Another reason for my saying it is a farce to call it an election is that the Islamic regime gets its legitimacy from the Koran, Islam, and the Supreme Spiritual Leader and so on, not people’s votes. They have set up unelected institutions like the Supreme Spiritual Leader, the Council of Guardians and so on, that can also veto anything they want. From deciding who can run for the elections to what legislation is passed in the Islamic Assembly. This has happened on countless occasions.
So how can this be called an election? Now Ahmadinejad might be president or Mousavi or anyone else. But any decisions made on the international scene or domestically at the Assembly needs Khamenei’s approval. If he doesn’t approve, he makes a speech at Friday prayers and all unfavourable decisions are scrapped. In such a situation, even if there was no election fraud, the elections are meaningless.
Kazem Nikkhah: If it is a farce, why even talk about it? What is its political significance?
Hamid Taqvaee: As I’ve said before, its political significance is that the rulers are at each others’ throats because they don’t have the support of the population at large. From the people’s viewpoint, this is an opportunity to come forward and undermine them. The elections are not about electing one person over another; it’s about the Islamic regime’s survival. You see this in their own statements – they’ll say for example if we don’t take care, none of us will survive and we’ll endanger the entire system.
Kazem Nikkhah: Amongst the opposition there are two main positions and the Worker-communist Party of course has a third stance. Those who are nationalist-Islamic and second Khordad or so-called reformist say that people should participate in the election and vote for a ‘reformist’ candidate. They say this will somewhat improve this situation in Iran. Another grouping of opposition says people should stay home and boycott the ‘election.’ The WPI says people should ruin it for them. What do you mean by this?
Hamid Taqvaee: I believe this is already taking place. People are not sitting at home. When Mousavi went to Ahvaz, the pipe-manufacturing workers declared that all the candidates were one and the same. When he went to Zanjan, the students condemned him for his role in the 1988 mass killings. The Sherkat-e Vahed workers also declared that the ‘election’ has nothing to do with the interests of workers and people. People aren’t quiet. In Iran, the issue is not only that people don’t accept the election or this or that candidate. They don’t want the entirety of the regime and they make use of the opportunity to declare that they have already made their choice. That the regime has to go. That they have chosen happiness over mourning and life over execution and killings… They need to come out in the streets to say the regime’s heads should be prosecuted not elected.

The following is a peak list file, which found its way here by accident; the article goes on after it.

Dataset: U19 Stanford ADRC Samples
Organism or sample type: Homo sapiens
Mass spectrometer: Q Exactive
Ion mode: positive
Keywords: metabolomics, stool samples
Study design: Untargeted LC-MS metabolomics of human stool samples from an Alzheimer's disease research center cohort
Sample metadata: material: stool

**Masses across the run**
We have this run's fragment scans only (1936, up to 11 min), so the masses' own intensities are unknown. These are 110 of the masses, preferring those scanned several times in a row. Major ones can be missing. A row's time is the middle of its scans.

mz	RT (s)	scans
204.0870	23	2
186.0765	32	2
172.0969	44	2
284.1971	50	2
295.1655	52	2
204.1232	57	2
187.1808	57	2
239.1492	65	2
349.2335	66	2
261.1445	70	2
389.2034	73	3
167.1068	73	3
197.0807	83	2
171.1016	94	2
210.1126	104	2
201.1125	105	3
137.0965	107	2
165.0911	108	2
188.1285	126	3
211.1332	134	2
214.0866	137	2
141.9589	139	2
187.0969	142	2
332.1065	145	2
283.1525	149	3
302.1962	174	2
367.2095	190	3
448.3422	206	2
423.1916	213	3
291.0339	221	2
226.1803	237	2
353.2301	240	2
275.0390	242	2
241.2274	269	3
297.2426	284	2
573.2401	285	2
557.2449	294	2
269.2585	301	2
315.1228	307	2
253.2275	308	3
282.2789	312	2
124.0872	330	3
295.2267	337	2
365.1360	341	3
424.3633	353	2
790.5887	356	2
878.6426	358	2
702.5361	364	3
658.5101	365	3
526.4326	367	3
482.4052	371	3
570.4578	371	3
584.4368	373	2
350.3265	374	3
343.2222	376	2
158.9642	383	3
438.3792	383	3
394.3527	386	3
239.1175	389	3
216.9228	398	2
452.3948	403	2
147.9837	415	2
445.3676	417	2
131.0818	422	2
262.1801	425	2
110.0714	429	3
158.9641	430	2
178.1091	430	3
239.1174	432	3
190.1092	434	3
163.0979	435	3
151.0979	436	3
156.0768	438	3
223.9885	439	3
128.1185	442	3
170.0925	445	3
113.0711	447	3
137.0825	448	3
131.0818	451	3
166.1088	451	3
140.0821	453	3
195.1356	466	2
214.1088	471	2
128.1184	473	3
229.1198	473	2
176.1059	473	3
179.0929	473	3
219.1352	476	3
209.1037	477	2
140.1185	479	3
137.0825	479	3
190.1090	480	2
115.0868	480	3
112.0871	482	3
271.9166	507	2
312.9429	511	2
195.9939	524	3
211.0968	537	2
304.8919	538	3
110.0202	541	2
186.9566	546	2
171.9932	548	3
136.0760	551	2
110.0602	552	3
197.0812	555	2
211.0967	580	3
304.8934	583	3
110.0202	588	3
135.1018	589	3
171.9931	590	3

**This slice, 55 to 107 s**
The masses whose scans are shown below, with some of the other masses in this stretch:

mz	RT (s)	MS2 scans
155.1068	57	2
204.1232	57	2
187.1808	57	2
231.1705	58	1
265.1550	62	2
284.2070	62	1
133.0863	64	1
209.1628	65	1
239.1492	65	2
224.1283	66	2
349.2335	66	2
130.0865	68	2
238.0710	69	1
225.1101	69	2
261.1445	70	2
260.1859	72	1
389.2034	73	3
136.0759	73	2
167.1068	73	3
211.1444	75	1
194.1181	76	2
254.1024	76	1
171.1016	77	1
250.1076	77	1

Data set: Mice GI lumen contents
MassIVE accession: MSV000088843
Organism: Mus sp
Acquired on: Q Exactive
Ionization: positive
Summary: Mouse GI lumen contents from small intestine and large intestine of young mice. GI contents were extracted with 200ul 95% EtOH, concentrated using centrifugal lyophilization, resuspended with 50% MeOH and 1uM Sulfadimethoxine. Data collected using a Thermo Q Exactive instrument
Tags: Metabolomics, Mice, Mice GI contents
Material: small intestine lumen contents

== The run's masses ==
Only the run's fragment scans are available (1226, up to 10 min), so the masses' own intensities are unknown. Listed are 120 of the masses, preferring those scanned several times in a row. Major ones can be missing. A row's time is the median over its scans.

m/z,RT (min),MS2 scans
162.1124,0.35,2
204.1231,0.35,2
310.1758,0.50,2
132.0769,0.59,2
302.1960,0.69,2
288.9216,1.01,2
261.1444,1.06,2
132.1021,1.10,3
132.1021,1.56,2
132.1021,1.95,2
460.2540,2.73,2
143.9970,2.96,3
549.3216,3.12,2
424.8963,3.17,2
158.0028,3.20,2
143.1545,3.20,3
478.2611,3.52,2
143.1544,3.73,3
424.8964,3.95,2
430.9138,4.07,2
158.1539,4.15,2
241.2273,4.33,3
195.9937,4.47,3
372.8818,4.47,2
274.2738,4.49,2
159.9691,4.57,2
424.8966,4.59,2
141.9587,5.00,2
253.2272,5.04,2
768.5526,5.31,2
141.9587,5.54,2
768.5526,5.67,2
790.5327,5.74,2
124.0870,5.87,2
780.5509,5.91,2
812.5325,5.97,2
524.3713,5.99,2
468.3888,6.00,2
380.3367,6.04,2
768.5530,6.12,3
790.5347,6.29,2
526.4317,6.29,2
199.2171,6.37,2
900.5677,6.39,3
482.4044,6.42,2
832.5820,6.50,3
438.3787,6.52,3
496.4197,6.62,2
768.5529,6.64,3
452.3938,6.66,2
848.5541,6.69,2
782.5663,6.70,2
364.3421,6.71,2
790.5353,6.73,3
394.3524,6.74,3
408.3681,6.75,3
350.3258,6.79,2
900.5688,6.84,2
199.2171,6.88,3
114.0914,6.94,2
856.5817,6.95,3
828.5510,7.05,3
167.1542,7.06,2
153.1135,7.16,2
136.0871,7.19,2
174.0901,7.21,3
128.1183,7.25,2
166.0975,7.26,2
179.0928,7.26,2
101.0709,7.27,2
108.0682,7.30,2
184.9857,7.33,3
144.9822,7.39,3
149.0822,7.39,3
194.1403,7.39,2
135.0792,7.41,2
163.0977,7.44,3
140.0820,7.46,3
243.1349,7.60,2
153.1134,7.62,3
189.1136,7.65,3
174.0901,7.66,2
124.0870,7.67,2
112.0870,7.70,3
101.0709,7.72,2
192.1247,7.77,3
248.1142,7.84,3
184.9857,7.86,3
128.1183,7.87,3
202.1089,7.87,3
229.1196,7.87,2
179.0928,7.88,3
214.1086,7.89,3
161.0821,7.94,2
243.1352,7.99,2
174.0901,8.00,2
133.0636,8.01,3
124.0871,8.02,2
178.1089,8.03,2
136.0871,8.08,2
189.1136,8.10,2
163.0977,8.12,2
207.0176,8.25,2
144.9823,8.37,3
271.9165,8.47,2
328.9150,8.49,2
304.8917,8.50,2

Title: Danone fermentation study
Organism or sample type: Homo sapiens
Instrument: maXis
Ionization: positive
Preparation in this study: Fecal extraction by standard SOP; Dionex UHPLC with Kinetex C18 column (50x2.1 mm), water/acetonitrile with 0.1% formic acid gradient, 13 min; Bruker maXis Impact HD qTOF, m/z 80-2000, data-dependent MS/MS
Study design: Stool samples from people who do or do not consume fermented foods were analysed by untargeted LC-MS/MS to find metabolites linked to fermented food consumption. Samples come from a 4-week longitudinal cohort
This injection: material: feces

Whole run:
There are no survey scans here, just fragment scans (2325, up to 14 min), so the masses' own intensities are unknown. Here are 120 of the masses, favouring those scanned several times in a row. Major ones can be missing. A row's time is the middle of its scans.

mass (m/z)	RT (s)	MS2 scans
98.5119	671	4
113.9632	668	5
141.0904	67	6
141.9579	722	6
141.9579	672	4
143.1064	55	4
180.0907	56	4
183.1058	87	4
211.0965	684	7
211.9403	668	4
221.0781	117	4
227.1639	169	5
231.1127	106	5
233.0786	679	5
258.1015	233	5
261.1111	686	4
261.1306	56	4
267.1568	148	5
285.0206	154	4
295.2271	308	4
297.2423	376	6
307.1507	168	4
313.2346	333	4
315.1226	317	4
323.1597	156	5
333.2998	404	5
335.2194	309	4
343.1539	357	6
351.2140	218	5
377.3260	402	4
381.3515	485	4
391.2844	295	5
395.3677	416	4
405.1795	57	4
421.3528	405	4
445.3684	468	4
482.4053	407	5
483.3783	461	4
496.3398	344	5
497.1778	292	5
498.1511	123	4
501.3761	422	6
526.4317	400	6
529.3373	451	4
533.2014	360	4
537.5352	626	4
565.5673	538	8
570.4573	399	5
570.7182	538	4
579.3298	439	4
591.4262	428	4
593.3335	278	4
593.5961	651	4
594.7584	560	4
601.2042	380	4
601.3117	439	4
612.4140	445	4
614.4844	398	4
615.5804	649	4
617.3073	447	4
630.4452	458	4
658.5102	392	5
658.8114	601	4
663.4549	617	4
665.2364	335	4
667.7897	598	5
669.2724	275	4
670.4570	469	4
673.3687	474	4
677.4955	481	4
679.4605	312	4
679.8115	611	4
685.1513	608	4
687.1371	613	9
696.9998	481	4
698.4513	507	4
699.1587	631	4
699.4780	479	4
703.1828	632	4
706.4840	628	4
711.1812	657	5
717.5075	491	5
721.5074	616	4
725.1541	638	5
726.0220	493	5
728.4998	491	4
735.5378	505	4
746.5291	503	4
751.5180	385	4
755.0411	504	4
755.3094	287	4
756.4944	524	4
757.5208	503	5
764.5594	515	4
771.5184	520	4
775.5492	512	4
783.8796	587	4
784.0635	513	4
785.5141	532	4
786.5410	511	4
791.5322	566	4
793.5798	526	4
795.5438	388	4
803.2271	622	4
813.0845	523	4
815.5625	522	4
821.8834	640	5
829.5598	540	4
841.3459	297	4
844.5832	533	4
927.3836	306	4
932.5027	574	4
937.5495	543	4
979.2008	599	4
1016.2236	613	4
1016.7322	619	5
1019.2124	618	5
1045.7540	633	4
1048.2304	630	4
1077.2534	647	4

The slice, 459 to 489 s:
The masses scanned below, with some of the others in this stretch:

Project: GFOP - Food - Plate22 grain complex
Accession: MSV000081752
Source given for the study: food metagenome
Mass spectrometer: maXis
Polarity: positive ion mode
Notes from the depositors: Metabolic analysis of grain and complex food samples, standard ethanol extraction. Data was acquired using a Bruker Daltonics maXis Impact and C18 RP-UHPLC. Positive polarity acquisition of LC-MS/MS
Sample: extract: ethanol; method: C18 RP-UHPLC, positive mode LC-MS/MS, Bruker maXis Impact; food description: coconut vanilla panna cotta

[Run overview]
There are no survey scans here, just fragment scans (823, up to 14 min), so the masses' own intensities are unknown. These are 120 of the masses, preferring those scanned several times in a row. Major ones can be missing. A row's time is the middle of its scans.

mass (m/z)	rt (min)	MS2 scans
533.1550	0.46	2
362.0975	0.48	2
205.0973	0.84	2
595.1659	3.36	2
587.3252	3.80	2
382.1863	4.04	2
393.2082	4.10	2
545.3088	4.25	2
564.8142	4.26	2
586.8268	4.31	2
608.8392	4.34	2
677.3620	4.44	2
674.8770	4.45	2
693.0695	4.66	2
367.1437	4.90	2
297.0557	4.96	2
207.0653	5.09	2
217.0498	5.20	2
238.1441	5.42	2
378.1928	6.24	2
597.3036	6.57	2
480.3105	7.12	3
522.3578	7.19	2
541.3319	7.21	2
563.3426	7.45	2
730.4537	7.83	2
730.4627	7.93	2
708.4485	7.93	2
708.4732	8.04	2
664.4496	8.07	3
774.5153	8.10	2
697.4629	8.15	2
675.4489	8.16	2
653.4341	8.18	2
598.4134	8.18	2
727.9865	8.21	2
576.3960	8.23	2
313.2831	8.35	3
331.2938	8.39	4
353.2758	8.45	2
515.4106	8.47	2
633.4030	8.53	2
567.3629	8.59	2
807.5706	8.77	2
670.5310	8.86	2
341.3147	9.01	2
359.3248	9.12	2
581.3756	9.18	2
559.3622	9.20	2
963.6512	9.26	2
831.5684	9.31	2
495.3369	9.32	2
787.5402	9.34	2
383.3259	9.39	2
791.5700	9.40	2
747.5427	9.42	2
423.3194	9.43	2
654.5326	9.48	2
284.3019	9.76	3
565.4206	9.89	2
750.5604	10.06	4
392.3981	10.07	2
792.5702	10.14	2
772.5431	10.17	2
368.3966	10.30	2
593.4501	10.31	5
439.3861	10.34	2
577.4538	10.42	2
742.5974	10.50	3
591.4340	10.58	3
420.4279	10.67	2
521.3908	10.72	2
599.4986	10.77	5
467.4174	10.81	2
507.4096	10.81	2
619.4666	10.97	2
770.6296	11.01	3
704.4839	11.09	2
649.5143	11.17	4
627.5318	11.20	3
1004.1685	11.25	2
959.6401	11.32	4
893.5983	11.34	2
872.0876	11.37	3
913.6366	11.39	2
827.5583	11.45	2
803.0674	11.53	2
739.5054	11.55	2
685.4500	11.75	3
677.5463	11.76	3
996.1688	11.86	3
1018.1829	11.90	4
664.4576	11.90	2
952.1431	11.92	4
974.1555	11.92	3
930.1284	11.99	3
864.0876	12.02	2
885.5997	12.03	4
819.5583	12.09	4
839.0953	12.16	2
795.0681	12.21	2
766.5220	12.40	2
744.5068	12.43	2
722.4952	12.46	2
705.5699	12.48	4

Kazem Nikkhah: When Khatami became president the WPI’s stance was that people selected him as a way of intensifying the factional infighting; wasn’t this positive? Wouldn’t this be the case if Karoubi or Mousavi became president?
Hamid Taqvaee: Let me first explain the Khatami era. Our position was that the people hadn’t voted for reform as was being said by some but that in fact their vote was a vote against the supreme spiritual leader. We said it was a vote for the overthrow of the regime. We said by voting against the supreme leader’s candidate, the people aimed to weaken the regime. Not that we agreed. People made these calculations; they weren’t correct. You see the infighting will intensify the more they know people are against all of them. Even now, the second Khordad or so-called reformist faction has built political capital on Mr Khatami’s winning of x number of votes. Even though he holds no weight now, this gives them a notch up and was a mistake. What I mean is that the regime’s factions should be at each others’ throats but this will only fully happen when they all feel the heat.